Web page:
EU’s weapons stockpile depleted – top diplomat
The conflict in Ukraine has revealed numerous shortfalls in the bloc’s security, Josep Borrell says
The EU needs to take more responsibility for its security and compensate for the shortfalls that have been underlined by the conflict between Russia and Ukraine, the bloc’s foreign affairs chief, Josep Borell has said.
“The most obvious example” of such shortfalls are “the depleted stockpiles resulting from the military support we provided to Ukraine” Borrell wrote in his blog on Sunday.
But there were many others “inherited from past budget cuts and underinvestment,” he added.
According to Borrell, the combined defense spending in the EU has increased by only 20% from 1999 to 2021, compared to 66% for the US, 292% for Russia and 592% for China.
The events in Ukraine have resulted in “a tectonic shift of the European security landscape,” the diplomat insisted. “Now it is clear that Europe is in danger.”
In such circumstances, “the EU needs to take on more responsibility for its own security,” which would require creating “modern and interoperable European armed forces, looking at the higher-end of the spectrum and also striving to scale up capabilities and forces,” he pointed out.
Investments in the military must be coordinated among the EU member states as unilateral moves by countries could become “a waste of money, with the risk of multiplying existing loopholes and needless duplications,” Borrell warned.
The diplomat named three main lines of action that should eventually allow the bloc to eradicate the current gaps in its defense.
They include working on the combat readiness of their forces and stockpile replenishment, the modernization of air defenses, cyber and space-based capabilities and to jointly develop future key capabilities such as main battle tanks.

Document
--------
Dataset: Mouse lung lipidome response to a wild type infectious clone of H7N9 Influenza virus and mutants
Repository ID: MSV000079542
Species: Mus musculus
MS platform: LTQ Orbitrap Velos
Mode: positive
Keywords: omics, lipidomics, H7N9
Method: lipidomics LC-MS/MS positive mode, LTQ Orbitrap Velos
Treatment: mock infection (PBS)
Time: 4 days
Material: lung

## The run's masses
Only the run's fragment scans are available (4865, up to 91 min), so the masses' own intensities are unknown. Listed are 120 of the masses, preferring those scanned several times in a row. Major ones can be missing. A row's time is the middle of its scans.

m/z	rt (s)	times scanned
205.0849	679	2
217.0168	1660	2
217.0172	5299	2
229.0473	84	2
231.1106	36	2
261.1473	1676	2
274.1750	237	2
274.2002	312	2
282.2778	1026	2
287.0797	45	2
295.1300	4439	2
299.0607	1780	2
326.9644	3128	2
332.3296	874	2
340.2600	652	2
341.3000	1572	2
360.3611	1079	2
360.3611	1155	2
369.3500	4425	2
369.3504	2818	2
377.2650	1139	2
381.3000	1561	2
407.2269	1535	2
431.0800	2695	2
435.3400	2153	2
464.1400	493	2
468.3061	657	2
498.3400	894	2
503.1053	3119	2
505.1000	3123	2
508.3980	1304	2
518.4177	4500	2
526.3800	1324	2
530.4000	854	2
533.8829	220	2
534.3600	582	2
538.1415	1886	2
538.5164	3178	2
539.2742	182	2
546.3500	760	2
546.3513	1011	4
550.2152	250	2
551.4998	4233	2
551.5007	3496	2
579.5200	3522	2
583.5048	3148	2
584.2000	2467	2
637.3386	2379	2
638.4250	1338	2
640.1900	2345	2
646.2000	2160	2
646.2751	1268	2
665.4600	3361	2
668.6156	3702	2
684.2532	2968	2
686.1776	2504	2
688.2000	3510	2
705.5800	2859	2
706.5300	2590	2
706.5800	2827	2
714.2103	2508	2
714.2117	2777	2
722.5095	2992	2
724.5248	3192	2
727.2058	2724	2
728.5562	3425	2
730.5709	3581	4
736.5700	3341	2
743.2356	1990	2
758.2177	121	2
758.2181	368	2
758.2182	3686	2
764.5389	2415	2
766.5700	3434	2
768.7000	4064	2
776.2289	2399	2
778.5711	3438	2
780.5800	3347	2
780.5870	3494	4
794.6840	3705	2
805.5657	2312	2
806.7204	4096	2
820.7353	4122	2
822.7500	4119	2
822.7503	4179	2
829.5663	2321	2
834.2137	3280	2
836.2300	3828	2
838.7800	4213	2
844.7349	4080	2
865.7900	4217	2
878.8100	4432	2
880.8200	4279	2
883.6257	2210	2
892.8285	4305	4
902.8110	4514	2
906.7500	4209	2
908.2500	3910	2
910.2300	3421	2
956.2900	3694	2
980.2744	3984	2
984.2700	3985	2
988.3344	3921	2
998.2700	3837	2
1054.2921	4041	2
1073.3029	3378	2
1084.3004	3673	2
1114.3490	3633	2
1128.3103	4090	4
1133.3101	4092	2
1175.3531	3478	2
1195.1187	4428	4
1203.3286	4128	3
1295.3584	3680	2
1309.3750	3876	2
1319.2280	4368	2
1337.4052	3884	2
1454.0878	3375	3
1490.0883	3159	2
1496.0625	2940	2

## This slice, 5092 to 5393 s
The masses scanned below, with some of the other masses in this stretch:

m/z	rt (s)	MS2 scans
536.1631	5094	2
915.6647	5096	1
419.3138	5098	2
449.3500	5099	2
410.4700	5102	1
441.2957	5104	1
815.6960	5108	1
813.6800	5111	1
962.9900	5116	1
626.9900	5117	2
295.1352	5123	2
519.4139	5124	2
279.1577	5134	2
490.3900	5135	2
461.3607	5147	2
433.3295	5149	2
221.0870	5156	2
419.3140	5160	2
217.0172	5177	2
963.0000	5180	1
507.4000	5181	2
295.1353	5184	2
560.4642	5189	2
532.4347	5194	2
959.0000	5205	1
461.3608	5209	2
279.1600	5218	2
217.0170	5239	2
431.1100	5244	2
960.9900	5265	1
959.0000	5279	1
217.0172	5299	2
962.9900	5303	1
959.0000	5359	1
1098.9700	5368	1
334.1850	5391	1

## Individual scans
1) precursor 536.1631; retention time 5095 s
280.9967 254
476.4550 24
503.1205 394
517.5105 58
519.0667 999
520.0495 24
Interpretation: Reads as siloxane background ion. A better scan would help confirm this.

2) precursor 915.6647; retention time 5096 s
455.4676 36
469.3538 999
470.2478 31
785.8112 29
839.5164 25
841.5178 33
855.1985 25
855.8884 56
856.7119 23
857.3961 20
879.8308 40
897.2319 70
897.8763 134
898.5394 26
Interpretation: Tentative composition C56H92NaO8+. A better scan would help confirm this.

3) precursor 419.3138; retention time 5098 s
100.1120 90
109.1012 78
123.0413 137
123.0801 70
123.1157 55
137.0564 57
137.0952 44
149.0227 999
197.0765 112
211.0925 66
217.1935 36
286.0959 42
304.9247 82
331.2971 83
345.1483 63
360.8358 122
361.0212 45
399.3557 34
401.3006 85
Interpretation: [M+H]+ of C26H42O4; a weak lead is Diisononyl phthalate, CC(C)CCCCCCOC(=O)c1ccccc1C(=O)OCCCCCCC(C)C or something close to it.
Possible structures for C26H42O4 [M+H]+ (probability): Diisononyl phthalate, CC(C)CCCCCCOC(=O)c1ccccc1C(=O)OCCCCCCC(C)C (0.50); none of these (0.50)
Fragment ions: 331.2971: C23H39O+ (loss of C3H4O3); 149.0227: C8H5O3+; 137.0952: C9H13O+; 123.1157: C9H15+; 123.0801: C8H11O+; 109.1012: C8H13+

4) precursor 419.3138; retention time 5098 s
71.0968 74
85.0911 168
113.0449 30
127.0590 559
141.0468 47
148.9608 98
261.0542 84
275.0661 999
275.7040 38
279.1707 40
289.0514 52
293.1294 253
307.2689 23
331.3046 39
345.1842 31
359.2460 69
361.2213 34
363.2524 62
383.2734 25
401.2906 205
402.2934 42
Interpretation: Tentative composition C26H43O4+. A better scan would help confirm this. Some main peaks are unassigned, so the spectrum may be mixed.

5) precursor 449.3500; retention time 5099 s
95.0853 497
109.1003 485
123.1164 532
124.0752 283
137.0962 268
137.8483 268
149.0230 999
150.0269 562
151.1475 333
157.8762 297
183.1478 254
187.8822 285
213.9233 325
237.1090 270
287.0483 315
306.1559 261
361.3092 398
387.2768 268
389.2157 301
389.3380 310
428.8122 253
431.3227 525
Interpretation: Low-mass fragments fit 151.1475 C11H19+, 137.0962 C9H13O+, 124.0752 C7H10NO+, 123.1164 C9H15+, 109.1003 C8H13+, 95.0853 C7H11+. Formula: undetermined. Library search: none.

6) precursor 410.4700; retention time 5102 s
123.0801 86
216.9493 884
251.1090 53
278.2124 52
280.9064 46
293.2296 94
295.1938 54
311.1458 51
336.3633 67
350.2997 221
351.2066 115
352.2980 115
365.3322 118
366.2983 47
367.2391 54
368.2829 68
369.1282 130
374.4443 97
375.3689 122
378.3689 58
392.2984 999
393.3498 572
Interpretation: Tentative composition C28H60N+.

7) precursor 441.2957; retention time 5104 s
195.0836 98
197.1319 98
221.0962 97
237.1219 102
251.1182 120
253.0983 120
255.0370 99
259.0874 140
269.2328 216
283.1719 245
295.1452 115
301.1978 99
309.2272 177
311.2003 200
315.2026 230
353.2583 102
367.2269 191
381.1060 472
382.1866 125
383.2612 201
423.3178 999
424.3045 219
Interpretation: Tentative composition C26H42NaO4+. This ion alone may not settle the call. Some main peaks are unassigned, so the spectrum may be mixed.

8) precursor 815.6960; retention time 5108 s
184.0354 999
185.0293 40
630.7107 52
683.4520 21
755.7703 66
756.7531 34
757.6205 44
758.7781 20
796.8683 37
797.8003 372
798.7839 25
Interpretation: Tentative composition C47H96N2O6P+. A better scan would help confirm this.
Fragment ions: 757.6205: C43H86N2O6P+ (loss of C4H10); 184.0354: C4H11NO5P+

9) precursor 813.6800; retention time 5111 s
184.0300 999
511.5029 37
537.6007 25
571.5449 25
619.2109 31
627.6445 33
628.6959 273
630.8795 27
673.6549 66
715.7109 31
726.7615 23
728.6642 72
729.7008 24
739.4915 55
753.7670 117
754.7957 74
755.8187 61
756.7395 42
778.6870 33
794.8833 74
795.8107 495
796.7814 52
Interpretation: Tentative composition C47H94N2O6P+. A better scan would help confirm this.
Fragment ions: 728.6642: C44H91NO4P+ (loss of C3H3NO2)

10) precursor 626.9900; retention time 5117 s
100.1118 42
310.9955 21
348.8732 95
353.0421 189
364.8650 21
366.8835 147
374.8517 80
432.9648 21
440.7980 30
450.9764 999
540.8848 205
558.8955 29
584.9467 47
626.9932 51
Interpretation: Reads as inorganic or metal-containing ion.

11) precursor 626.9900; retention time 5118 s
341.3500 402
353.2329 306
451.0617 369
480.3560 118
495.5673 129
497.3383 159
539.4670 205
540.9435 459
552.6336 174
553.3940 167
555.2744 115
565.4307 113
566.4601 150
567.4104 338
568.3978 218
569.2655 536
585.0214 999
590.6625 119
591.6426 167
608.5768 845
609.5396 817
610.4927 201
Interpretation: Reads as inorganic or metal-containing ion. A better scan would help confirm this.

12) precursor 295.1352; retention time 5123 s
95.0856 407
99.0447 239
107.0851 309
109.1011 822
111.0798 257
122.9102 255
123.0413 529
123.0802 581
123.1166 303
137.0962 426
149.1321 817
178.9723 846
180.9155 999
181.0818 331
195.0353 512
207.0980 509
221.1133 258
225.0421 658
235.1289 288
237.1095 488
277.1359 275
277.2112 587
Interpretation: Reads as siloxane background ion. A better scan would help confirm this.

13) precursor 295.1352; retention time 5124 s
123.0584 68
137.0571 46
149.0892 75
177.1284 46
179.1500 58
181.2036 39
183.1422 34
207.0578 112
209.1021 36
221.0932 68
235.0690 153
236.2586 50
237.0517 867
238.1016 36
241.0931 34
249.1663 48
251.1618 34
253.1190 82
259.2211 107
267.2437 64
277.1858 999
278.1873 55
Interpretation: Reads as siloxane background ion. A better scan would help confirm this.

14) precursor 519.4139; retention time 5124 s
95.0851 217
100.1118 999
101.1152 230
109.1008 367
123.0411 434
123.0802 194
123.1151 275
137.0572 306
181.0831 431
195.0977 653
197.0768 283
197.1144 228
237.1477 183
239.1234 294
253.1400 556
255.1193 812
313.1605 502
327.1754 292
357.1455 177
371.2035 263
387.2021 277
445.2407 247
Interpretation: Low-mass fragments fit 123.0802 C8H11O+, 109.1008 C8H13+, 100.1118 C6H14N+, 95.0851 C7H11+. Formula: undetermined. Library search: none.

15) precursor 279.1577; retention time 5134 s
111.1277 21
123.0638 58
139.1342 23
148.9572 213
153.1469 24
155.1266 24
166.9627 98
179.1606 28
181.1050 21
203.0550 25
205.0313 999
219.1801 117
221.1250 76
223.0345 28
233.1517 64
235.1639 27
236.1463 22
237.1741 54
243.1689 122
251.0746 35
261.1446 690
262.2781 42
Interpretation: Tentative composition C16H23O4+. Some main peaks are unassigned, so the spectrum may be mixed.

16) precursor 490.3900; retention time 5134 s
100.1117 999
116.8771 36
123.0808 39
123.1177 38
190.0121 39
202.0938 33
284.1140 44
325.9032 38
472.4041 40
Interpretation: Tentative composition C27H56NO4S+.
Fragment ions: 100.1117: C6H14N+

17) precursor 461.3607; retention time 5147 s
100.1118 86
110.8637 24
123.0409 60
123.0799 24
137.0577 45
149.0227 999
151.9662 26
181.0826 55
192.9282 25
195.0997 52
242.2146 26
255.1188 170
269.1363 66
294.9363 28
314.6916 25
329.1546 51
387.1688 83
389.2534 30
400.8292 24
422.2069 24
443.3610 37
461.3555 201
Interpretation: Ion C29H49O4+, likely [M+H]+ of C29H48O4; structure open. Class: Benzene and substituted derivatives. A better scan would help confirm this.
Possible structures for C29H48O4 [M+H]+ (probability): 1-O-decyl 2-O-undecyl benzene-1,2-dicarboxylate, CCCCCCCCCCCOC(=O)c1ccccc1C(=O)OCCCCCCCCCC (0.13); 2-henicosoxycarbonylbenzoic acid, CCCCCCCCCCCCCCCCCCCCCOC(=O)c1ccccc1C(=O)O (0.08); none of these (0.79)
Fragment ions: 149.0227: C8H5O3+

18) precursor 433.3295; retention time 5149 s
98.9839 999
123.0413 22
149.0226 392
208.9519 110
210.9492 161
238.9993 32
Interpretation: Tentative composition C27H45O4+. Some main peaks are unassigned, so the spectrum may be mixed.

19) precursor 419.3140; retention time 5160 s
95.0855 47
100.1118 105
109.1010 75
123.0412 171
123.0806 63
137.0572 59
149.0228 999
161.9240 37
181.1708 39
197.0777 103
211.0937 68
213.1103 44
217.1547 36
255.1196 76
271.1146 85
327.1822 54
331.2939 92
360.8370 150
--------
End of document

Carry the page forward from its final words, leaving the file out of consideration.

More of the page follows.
“The time to push forward European defense is now. We need to strengthen the European defense industrial base and to be operational with the needed military capacities. To be able to increase our military capacity to defend ourselves, to make NATO stronger and to support better our partners whenever needed,” Borrell insisted.
Moscow has decried EU involvement in the Ukrainian conflict and its increasing militarization, with Russia’s Foreign Minister Sergey Lavrov saying earlier this month that the bloc “is turning from a constructive economic platform that it was originally meant to be to being an aggressive militant player that has ambitions stretching far beyond the European continent.”
The EU “follows in the footsteps of NATO,” Lavrov insisted. The two entities are in the process of merging and in the future the EU will operate as merely an extension of the US-led military alliance, Lavrov said.
Besides sanctioning Russia, the EU has already allocated €2 bn for military aid to Kiev amid its conflict with Moscow. Borrell said in April that “this war must be won on the battlefield.” He also promised that “the EU will not let Ukraine run out of [military] equipment.”